The latest casualty of skyrocketing wage mandates is Deva Cafe in Modesto, CA. The popular neighborhood restaurant has been open for three decades, and owner Heather Elkins has announced it will be closing its doors permanently due to rising inflation and the upcoming minimum wage hike. She tried raising menu prices as a way to ameliorate the costs mounting for her business, but eventually had to stop for fear of losing her customers.
Deva Cafe is not alone – many restaurants have closed in the last year as a result of minimum wage pressures combined with other economic factors. Even though the pandemic wreaked initial havoc on restaurant survival during shutdowns, minimum wages are extending the pain of lingering pandemic pressures.
- Restaurants in Syracuse, NY this month experienced numerous closures, citing rising costs including those triggered by upcoming minimum wage hikes.
- Earlier this summer, Illinois bakery and cafe Baking Grounds North closed due to rising costs. In a Facebook post announcing the closure, operators noted in three years of being open, the state minimum wage rose by nearly 50 percent, making keeping their business open “a dream that is now impossible.”
- As New Jersey has raised its minimum wage annually over the last several years, Simple Greek restaurant in Hamilton Township, NJ announced it would close due to three years of minimum wage increases and being unable to raise prices enough to accommodate the constant hikes.
Research in high-wage markets such as San Francisco finds that raising minimum and tipped minimum wages directly affects restaurant shutdown. In a study by Harvard Business School researchers, a $1 increase in the minimum wage correlated with a 14 percent increase in the likelihood a median-rated restaurant would close.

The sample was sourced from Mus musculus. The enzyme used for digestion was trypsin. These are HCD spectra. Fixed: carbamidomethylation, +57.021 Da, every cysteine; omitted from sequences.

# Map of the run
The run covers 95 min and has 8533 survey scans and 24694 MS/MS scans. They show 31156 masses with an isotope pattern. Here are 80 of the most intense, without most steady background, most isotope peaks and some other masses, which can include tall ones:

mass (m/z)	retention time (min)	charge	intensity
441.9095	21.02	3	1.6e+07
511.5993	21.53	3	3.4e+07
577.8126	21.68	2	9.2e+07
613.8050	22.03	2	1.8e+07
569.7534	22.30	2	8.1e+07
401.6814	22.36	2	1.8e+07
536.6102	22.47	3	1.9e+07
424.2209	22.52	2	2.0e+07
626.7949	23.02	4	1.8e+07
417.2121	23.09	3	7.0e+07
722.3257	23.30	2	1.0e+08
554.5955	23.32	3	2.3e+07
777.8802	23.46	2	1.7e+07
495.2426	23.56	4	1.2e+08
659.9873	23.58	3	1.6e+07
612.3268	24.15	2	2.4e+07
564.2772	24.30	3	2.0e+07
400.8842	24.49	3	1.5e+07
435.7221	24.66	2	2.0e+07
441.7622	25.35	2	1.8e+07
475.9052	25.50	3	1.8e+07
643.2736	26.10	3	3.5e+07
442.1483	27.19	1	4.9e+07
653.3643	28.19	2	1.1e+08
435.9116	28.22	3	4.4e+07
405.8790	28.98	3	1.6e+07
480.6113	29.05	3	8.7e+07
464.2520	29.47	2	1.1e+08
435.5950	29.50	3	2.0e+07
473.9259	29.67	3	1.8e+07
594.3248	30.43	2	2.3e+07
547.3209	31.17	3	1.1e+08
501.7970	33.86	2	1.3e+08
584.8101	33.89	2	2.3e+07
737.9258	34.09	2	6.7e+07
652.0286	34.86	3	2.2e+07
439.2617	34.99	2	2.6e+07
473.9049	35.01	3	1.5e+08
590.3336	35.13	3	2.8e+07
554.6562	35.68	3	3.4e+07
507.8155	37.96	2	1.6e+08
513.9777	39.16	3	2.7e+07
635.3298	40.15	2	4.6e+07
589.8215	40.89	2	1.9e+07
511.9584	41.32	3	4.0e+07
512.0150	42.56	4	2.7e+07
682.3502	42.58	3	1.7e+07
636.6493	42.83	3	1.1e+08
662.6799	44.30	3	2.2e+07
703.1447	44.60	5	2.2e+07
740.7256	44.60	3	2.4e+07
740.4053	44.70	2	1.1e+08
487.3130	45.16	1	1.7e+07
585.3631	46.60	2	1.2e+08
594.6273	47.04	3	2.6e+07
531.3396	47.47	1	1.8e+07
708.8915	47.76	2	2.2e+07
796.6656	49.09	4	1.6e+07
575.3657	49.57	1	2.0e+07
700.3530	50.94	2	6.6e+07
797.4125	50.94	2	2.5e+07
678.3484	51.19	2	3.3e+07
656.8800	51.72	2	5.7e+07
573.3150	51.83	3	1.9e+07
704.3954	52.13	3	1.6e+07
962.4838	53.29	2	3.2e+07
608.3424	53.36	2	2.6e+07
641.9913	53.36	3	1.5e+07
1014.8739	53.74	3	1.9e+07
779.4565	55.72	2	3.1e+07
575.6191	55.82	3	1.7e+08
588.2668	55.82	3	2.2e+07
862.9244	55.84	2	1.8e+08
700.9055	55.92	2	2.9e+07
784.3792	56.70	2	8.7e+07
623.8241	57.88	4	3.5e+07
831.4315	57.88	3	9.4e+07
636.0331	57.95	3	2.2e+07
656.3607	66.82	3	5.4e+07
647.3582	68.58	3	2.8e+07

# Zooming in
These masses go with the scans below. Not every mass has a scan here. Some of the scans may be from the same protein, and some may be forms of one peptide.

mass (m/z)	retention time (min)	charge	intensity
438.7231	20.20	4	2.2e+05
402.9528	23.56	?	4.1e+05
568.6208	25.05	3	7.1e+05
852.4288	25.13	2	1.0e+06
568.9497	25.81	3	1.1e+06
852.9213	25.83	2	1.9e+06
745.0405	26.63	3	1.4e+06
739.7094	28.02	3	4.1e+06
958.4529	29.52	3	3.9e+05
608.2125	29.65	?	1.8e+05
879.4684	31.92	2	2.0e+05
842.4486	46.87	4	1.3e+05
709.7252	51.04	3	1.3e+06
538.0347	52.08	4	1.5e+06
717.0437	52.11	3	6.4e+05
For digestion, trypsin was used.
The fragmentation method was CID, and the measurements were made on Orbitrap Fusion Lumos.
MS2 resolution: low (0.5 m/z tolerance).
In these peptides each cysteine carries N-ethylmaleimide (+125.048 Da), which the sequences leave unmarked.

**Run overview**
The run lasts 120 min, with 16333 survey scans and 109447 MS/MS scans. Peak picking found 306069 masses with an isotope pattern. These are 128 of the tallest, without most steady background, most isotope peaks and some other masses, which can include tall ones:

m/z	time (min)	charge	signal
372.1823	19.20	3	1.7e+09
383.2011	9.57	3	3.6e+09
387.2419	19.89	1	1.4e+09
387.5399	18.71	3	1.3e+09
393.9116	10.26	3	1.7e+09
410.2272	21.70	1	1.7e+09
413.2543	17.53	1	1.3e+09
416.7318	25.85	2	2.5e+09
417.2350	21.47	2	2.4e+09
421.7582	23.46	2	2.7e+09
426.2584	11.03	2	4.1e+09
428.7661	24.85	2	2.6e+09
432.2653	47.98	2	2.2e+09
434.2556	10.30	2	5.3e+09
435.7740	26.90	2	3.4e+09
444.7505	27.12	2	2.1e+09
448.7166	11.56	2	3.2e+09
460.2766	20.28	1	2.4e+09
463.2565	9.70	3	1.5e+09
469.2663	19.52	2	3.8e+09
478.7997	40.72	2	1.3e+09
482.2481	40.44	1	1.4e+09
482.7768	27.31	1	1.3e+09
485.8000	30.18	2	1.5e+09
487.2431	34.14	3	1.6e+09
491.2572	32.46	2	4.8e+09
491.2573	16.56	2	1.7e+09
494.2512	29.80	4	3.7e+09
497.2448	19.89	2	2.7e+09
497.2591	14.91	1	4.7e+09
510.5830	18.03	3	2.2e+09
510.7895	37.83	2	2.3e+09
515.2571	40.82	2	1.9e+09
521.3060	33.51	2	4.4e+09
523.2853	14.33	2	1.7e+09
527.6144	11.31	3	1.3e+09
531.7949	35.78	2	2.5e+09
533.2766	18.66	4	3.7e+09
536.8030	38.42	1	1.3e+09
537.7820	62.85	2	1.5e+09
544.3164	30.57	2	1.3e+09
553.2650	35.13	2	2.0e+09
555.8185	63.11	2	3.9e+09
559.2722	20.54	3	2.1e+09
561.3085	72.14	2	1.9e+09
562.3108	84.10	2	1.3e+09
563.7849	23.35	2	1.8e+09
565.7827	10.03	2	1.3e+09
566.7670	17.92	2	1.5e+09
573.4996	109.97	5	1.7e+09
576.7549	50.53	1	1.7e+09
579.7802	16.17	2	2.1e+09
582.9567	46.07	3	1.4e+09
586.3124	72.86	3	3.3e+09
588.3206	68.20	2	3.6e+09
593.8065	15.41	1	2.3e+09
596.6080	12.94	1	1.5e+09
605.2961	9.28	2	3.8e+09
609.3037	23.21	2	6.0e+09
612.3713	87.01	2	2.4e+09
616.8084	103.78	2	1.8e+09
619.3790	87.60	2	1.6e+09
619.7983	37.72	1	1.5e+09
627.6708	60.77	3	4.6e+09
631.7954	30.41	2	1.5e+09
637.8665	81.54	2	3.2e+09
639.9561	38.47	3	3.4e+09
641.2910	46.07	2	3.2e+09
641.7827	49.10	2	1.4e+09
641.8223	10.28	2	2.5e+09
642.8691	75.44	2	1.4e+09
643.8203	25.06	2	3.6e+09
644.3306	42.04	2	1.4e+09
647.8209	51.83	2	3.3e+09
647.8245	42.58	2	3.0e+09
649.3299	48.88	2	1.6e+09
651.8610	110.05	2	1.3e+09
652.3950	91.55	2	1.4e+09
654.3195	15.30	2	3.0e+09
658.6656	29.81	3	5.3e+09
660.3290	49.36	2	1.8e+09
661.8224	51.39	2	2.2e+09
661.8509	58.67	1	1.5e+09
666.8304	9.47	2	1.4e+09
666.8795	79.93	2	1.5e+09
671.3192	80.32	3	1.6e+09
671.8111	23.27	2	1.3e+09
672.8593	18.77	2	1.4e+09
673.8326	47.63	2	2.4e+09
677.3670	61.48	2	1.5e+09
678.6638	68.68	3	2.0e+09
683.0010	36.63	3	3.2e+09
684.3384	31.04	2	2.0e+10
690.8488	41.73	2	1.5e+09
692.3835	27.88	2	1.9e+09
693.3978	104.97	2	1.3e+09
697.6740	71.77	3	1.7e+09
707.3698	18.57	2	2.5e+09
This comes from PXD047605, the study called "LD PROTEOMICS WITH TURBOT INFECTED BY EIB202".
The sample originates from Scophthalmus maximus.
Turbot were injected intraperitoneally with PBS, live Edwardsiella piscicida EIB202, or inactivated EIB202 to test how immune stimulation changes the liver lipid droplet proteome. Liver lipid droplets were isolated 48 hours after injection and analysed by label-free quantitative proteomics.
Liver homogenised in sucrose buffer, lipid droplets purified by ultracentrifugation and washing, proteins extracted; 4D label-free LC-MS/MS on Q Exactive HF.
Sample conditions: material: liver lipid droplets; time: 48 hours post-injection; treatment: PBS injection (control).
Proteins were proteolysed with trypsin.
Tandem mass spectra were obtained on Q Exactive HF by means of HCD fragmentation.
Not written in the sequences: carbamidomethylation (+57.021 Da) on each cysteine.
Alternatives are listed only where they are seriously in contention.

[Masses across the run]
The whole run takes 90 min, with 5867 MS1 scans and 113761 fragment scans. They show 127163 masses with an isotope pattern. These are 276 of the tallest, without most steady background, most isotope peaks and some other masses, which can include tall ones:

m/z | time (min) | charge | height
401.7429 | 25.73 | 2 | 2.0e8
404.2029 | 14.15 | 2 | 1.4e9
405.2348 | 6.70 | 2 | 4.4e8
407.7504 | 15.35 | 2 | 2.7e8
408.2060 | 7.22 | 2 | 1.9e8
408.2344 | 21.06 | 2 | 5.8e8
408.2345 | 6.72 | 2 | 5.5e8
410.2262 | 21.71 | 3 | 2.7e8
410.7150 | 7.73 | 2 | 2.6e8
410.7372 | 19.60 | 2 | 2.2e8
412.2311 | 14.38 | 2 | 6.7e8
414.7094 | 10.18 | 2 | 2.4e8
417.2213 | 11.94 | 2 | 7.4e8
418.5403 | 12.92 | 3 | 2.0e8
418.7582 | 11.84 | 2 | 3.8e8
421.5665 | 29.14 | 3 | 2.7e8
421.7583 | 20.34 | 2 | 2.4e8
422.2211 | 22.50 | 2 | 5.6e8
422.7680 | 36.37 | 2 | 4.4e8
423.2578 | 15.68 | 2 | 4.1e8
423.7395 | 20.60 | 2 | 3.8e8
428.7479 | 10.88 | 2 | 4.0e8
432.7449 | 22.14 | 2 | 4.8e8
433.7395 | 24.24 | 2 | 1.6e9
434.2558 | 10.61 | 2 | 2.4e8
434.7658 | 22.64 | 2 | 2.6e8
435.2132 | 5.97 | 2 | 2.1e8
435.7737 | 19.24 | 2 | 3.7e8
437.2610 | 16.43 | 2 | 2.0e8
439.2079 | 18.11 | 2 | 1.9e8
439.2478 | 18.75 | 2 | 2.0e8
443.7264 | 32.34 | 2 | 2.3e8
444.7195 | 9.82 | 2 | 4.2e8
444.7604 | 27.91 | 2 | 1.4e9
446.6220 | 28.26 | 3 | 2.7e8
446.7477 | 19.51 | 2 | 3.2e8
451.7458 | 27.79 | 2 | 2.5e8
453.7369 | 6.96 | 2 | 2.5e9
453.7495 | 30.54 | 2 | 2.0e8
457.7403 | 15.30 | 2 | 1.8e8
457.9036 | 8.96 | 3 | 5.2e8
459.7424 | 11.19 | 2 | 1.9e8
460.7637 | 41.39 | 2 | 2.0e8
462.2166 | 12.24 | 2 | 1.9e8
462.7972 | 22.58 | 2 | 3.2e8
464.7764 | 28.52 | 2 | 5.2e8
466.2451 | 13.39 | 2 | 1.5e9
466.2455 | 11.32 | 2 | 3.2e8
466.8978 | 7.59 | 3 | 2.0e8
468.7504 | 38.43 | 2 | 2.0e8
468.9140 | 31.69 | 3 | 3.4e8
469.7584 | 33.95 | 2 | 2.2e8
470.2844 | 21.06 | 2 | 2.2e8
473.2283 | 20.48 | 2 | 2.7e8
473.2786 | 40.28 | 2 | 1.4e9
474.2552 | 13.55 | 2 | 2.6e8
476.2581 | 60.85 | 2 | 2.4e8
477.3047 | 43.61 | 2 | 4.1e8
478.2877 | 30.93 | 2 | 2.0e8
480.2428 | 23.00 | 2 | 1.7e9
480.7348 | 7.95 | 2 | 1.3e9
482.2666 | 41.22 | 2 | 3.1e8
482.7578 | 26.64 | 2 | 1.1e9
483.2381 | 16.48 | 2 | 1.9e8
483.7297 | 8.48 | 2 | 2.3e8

Unrelenting wage hike schedules don’t just affect restaurant operators, but their employees feel the pain too.
- In Connecticut, where the state minimum wage increased to $14 per hour this summer after years of scheduled hikes, restaurants reported having to increase prices to stay afloat as labor costs rose 35 percent across the state, and voiced concerns that these hikes would further hurt business and force them to close. The owner of Lulu’s Ice Cream Cafe in Hartford, CT reported the state’s yearly hikes have forced her to reduce her staff down to a single part-time employee, for whom she may be forced to further reduce scheduled hours just to keep her on the payroll.
- A recent study of the impact of Minneapolis and St. Paul, MN annual wage hikes showed the cities’ restaurant industries shed thousands of jobs due to several years of back-to-back wage hikes based on inflation.
In fact, high wage markets across the country have all experienced significant restaurant job loss, especially in cities that don’t allow restaurants to take a tip credit for tipped restaurant employees. Compared to the national average growth rate of full-service restaurant employment, which has slowed but remained positive, cities with high wage mandates such as San Francisco, Los Angeles, Portland, OR; New York City, NY; Minneapolis, MN and St. Paul MN have actually lost thousands of restaurant jobs amid annual wage hikes – even before the impacts of the pandemic in 2020.
Between 2017 and 2019, New York City lost almost 5,000 full-service restaurant jobs as minimum wages increased every year. Chicago and Cook County experienced almost 2,000 full-service restaurant jobs lost as wages increased annually by inflation. San Francisco lost roughly 1,300 jobs – as restaurant operators called the city’s restaurant closures a “death march” due to the city’s overbearing business regulations.
As minimum wage debates continue on the ballot and among candidates this election season, voters and elected officials should heed the real consequences of compounding existing economic pressures with more minimum wage obstacles.